JV’s Turns 69

In 2017, JV’s in Falls Church is celebrating its 69th year in business. Over that time, the popular restaurant has grown from a place to stop in for a quick bite of food to a friendly hangout where you can experience great music and wonderful food items off the menu.

That means not only where patrons get scrumptious chili and meatloaf, but they can hear some of the best local country, classic rock and blues bands play over a pint of beer.

“We’ve been at the same location, run by the same family since the very beginning,” says Lorraine Campbell, the owner of the family-run business. “It was started by my dad and his brother after they returned from World War II. We were the first strip mall outside of D.C.”

As the area around JV’s, which is located at 6666 Arlington Blvd., just west of Seven Corners, has grown, so has the establishment. Over the years, it has doubled in size, and expanded its offerings.

“It’s grown into a big, live music venue with a dance floor and international acts coming through the doors,” Campbell says. “We started with music in the late ’50s and musicians would come in and just play around with their guitars. It really became the place to be for musicians in the area.”

The venue holds open mic’s throughout the year so they can look at up-and-coming talent and it takes a band with a pretty good quality to be invited to play.

“We are known for any night of the week that you come in, we have good music,” she says. “We do every genre, from bluegrass to country to classic rock. As long as the clientele comes in and supports these acts, we’re happy to have them.”

The Musicians Speak

A frequent performer at JV’s is local faves David Kitchen Music, comprised of vocalist David Kitchen, Ariel Francis on keys, Jack O’Dell on drums, Johnny Combs on bass and Anthony Pirog on guitar.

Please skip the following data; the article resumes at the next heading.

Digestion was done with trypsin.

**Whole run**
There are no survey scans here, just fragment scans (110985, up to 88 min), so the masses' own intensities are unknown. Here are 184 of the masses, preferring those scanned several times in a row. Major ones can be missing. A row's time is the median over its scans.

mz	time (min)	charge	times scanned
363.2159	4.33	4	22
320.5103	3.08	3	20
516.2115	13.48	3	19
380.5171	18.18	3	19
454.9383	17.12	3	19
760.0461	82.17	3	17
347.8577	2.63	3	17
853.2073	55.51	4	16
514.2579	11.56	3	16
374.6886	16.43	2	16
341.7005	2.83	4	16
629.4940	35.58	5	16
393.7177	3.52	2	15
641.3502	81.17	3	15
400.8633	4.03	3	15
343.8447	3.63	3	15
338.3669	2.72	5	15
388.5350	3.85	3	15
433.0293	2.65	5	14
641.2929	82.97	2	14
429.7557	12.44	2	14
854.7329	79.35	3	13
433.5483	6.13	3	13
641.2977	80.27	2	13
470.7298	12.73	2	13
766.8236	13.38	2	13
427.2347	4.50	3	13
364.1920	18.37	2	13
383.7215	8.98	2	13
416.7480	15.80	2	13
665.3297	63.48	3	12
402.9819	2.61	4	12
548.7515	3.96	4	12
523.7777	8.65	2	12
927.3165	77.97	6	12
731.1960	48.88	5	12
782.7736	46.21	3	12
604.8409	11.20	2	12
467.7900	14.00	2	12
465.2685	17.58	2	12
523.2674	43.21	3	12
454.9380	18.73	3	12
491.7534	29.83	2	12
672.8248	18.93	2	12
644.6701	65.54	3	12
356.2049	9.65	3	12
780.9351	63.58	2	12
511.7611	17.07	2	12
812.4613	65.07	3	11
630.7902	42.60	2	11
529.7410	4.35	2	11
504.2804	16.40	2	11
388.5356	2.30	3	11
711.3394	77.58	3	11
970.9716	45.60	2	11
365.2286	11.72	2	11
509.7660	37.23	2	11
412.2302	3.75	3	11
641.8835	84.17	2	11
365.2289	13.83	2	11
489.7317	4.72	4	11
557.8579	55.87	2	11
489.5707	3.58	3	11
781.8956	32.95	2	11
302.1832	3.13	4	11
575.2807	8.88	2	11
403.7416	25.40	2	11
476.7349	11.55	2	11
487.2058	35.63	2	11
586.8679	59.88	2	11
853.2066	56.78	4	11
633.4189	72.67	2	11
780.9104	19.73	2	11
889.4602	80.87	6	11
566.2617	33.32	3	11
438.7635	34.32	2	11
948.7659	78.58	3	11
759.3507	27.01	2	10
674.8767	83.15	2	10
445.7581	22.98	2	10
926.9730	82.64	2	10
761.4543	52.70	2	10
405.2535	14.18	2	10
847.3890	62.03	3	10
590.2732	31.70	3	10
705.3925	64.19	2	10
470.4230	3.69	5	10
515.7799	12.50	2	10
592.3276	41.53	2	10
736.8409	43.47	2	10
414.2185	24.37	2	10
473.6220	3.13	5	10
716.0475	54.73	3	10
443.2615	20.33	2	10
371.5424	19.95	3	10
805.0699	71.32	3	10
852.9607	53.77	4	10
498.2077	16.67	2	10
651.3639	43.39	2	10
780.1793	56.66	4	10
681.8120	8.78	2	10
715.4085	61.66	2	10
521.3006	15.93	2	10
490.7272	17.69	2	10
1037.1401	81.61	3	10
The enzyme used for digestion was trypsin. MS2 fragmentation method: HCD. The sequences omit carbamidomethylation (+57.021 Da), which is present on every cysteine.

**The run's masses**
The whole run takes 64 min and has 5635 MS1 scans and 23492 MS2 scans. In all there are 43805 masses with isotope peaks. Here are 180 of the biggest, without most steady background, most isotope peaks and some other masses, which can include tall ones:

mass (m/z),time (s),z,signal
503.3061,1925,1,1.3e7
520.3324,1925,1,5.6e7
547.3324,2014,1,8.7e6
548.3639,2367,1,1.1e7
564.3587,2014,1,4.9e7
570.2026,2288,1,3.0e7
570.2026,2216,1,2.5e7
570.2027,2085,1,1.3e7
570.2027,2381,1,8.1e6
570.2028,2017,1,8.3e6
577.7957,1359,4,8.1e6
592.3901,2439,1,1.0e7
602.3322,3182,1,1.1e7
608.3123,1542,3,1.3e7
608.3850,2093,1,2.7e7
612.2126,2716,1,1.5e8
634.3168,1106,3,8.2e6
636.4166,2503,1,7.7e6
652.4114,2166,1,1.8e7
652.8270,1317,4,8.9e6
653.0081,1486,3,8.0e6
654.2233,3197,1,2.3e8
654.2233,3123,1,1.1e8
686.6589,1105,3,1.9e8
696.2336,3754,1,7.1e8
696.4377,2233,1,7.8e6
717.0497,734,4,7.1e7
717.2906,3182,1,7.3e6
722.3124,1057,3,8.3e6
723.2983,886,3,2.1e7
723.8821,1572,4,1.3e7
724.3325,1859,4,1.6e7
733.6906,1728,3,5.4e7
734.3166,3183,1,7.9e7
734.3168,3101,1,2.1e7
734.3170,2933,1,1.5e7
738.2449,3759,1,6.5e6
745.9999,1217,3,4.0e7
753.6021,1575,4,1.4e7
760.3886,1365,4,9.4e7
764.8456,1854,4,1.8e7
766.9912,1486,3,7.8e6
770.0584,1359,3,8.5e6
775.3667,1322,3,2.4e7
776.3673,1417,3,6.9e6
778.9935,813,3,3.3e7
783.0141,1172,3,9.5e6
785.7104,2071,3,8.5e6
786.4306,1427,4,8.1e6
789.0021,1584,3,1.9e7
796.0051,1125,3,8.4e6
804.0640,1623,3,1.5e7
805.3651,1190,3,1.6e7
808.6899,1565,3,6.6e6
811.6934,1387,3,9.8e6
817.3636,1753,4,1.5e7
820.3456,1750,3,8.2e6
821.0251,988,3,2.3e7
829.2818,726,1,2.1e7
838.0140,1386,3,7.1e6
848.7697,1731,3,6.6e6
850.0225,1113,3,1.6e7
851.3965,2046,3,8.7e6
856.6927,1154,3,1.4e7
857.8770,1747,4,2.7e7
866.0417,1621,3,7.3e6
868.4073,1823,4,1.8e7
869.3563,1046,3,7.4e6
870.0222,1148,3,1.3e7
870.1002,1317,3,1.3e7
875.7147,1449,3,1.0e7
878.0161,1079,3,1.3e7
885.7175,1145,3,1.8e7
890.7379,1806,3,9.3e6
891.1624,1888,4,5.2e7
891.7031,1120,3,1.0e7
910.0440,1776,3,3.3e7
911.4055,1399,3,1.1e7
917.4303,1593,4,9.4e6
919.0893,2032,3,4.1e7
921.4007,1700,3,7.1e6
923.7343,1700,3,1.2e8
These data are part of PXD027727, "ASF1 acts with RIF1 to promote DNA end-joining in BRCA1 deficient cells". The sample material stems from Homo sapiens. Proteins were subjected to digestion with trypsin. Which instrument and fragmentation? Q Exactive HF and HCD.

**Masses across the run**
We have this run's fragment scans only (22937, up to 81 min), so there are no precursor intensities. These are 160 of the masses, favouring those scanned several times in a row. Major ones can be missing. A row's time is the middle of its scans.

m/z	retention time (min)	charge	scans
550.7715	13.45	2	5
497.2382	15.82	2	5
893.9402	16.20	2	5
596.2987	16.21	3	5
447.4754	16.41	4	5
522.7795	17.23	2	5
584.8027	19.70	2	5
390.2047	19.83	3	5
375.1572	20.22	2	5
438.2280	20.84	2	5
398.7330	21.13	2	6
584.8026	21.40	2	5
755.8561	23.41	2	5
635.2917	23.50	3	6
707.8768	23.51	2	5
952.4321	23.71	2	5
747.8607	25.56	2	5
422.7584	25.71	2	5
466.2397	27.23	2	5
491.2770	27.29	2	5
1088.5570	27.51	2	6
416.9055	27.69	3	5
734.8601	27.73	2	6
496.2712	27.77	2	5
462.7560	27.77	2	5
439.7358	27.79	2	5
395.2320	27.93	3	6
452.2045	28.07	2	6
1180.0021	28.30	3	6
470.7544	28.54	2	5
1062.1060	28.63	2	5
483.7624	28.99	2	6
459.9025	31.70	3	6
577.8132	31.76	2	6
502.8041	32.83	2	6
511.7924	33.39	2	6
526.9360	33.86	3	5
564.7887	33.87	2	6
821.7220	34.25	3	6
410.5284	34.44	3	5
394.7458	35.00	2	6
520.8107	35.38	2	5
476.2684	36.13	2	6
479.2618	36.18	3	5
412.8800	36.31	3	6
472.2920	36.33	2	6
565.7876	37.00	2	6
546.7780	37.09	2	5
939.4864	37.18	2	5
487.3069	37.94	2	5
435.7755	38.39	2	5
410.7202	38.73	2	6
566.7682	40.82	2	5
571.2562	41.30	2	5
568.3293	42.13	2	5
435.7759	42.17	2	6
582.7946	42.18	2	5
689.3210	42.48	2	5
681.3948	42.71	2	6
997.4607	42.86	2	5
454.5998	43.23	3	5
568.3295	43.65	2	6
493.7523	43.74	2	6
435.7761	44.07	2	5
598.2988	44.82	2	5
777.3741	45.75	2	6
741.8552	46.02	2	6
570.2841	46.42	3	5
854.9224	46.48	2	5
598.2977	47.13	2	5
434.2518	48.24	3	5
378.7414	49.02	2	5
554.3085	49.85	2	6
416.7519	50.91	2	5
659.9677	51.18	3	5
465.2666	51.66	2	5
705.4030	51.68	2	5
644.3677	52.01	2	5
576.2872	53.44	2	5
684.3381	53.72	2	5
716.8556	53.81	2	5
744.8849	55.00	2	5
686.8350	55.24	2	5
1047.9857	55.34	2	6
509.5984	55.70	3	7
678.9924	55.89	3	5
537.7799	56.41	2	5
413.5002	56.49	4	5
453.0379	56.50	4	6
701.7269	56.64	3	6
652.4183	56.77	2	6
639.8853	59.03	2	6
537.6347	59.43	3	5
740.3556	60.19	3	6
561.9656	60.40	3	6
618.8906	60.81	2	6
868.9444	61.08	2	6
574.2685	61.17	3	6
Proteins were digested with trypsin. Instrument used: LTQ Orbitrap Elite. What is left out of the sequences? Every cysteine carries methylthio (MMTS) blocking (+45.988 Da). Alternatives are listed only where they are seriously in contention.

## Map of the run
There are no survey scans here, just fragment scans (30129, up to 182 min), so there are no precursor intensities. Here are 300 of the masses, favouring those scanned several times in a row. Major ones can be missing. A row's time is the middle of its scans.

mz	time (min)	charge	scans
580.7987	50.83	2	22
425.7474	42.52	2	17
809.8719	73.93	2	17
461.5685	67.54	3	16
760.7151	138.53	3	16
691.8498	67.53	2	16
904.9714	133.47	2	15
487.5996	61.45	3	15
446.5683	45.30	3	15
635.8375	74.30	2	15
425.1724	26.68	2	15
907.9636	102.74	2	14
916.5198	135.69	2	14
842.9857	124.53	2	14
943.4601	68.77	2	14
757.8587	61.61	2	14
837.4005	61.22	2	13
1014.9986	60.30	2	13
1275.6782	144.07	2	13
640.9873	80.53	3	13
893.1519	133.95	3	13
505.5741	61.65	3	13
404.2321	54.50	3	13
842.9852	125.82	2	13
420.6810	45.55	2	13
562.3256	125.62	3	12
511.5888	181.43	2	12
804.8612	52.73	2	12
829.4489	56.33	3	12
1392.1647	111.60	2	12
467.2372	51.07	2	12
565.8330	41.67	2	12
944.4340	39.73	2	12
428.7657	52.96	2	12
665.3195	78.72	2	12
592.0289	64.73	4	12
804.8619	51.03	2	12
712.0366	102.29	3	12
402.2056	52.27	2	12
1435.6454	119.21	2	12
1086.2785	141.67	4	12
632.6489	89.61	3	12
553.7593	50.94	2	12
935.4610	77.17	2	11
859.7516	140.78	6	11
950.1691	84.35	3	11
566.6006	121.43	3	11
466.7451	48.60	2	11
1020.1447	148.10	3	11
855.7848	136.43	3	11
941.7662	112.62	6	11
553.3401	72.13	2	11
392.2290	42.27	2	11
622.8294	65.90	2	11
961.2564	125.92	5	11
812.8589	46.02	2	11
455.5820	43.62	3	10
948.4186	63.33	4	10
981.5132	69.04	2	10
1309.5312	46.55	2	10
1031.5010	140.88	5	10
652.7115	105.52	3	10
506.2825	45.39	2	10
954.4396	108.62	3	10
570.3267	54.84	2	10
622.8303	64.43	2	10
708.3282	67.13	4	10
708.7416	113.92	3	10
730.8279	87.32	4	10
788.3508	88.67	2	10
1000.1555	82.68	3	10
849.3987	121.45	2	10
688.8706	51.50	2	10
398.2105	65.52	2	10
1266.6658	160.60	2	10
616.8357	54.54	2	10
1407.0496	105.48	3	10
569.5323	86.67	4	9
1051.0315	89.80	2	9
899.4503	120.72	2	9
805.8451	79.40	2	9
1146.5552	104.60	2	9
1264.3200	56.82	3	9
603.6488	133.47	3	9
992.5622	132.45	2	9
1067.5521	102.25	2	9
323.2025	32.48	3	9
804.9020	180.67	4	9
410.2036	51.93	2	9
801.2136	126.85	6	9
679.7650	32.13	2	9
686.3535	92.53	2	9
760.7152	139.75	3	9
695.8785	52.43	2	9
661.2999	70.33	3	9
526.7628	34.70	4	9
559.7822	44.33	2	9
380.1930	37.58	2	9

JV’s is not just a great place for the local scene, but artists from around the country stop by when in the area.

“My favorite thing about JV’s is the amazing hospitality of Lorraine and music fans that support the music,” says Chicago-based blues singer Joe Moss. “I have a month-long tour coming in February that starts in Florida and will end up points as far north as Maine, Rhode Island, and Massachusetts. I look forward to making a stop there.”

He adds that JVs pays and feeds well, and Lorraine has musicians’ best interests in mind.

Grammy-nominated blues artist Tab Benoit appreciates the hospitality he receives from the staff whenever he stops by. “The best clubs are where the owner cares about what goes on, loves the music, and makes you welcome and comfortable,” he says. “We need more clubs like JVs.”

The Music/Restaurant Relationship

Some of those who have played through the years have gone on to have long and storied careers, and everyone involved with JV’s is always happy to see bands succeed.

The musicians get great exposure by playing, but Campbell notes that JV’s gets a lot out of the performances itself.

“We are such a big advocate and big fans of live music,” she says. “We have equipment if needed, but a lot of the bands prefer to bring their own because they are comfortable with what they work with.”

Two years ago, JV’s expanded and they enlarged the stage so it’s situated in the center of the restaurant with a dance floor nestled in front of it. High hop tables and the original booths from 69 years ago are available for parties who want to sit.

Now, every Monday night is Blues night, featuring a jam with musicians from all over the state. The first Tuesday of every night is a country bluegrass open mic, and every Wednesday is a regular open mic for any acoustic or electric player who wants to give it a try. The rest of the week is home to bands and performers.

The kitchen is open every night until 2 a.m., and features a host of comfort American food such as burgers and grilled cheese. That has been a big draw over the years as well and has made regulars out of hundreds of people in the area.

A number of others from Campbell’s family work at the restaurant and her sister even plays in a band once in a while. Having grown up around the industry, JV’s has been in their blood for decades.

“I love the music, the people and it’s just very therapeutic; it’s not just work,” Campbell says. “We are a dying breed. A lot of the family-owned businesses are all closing due to economic situations, but we’ve been here since 1947 and we don’t plan on going anywhere anytime soon.”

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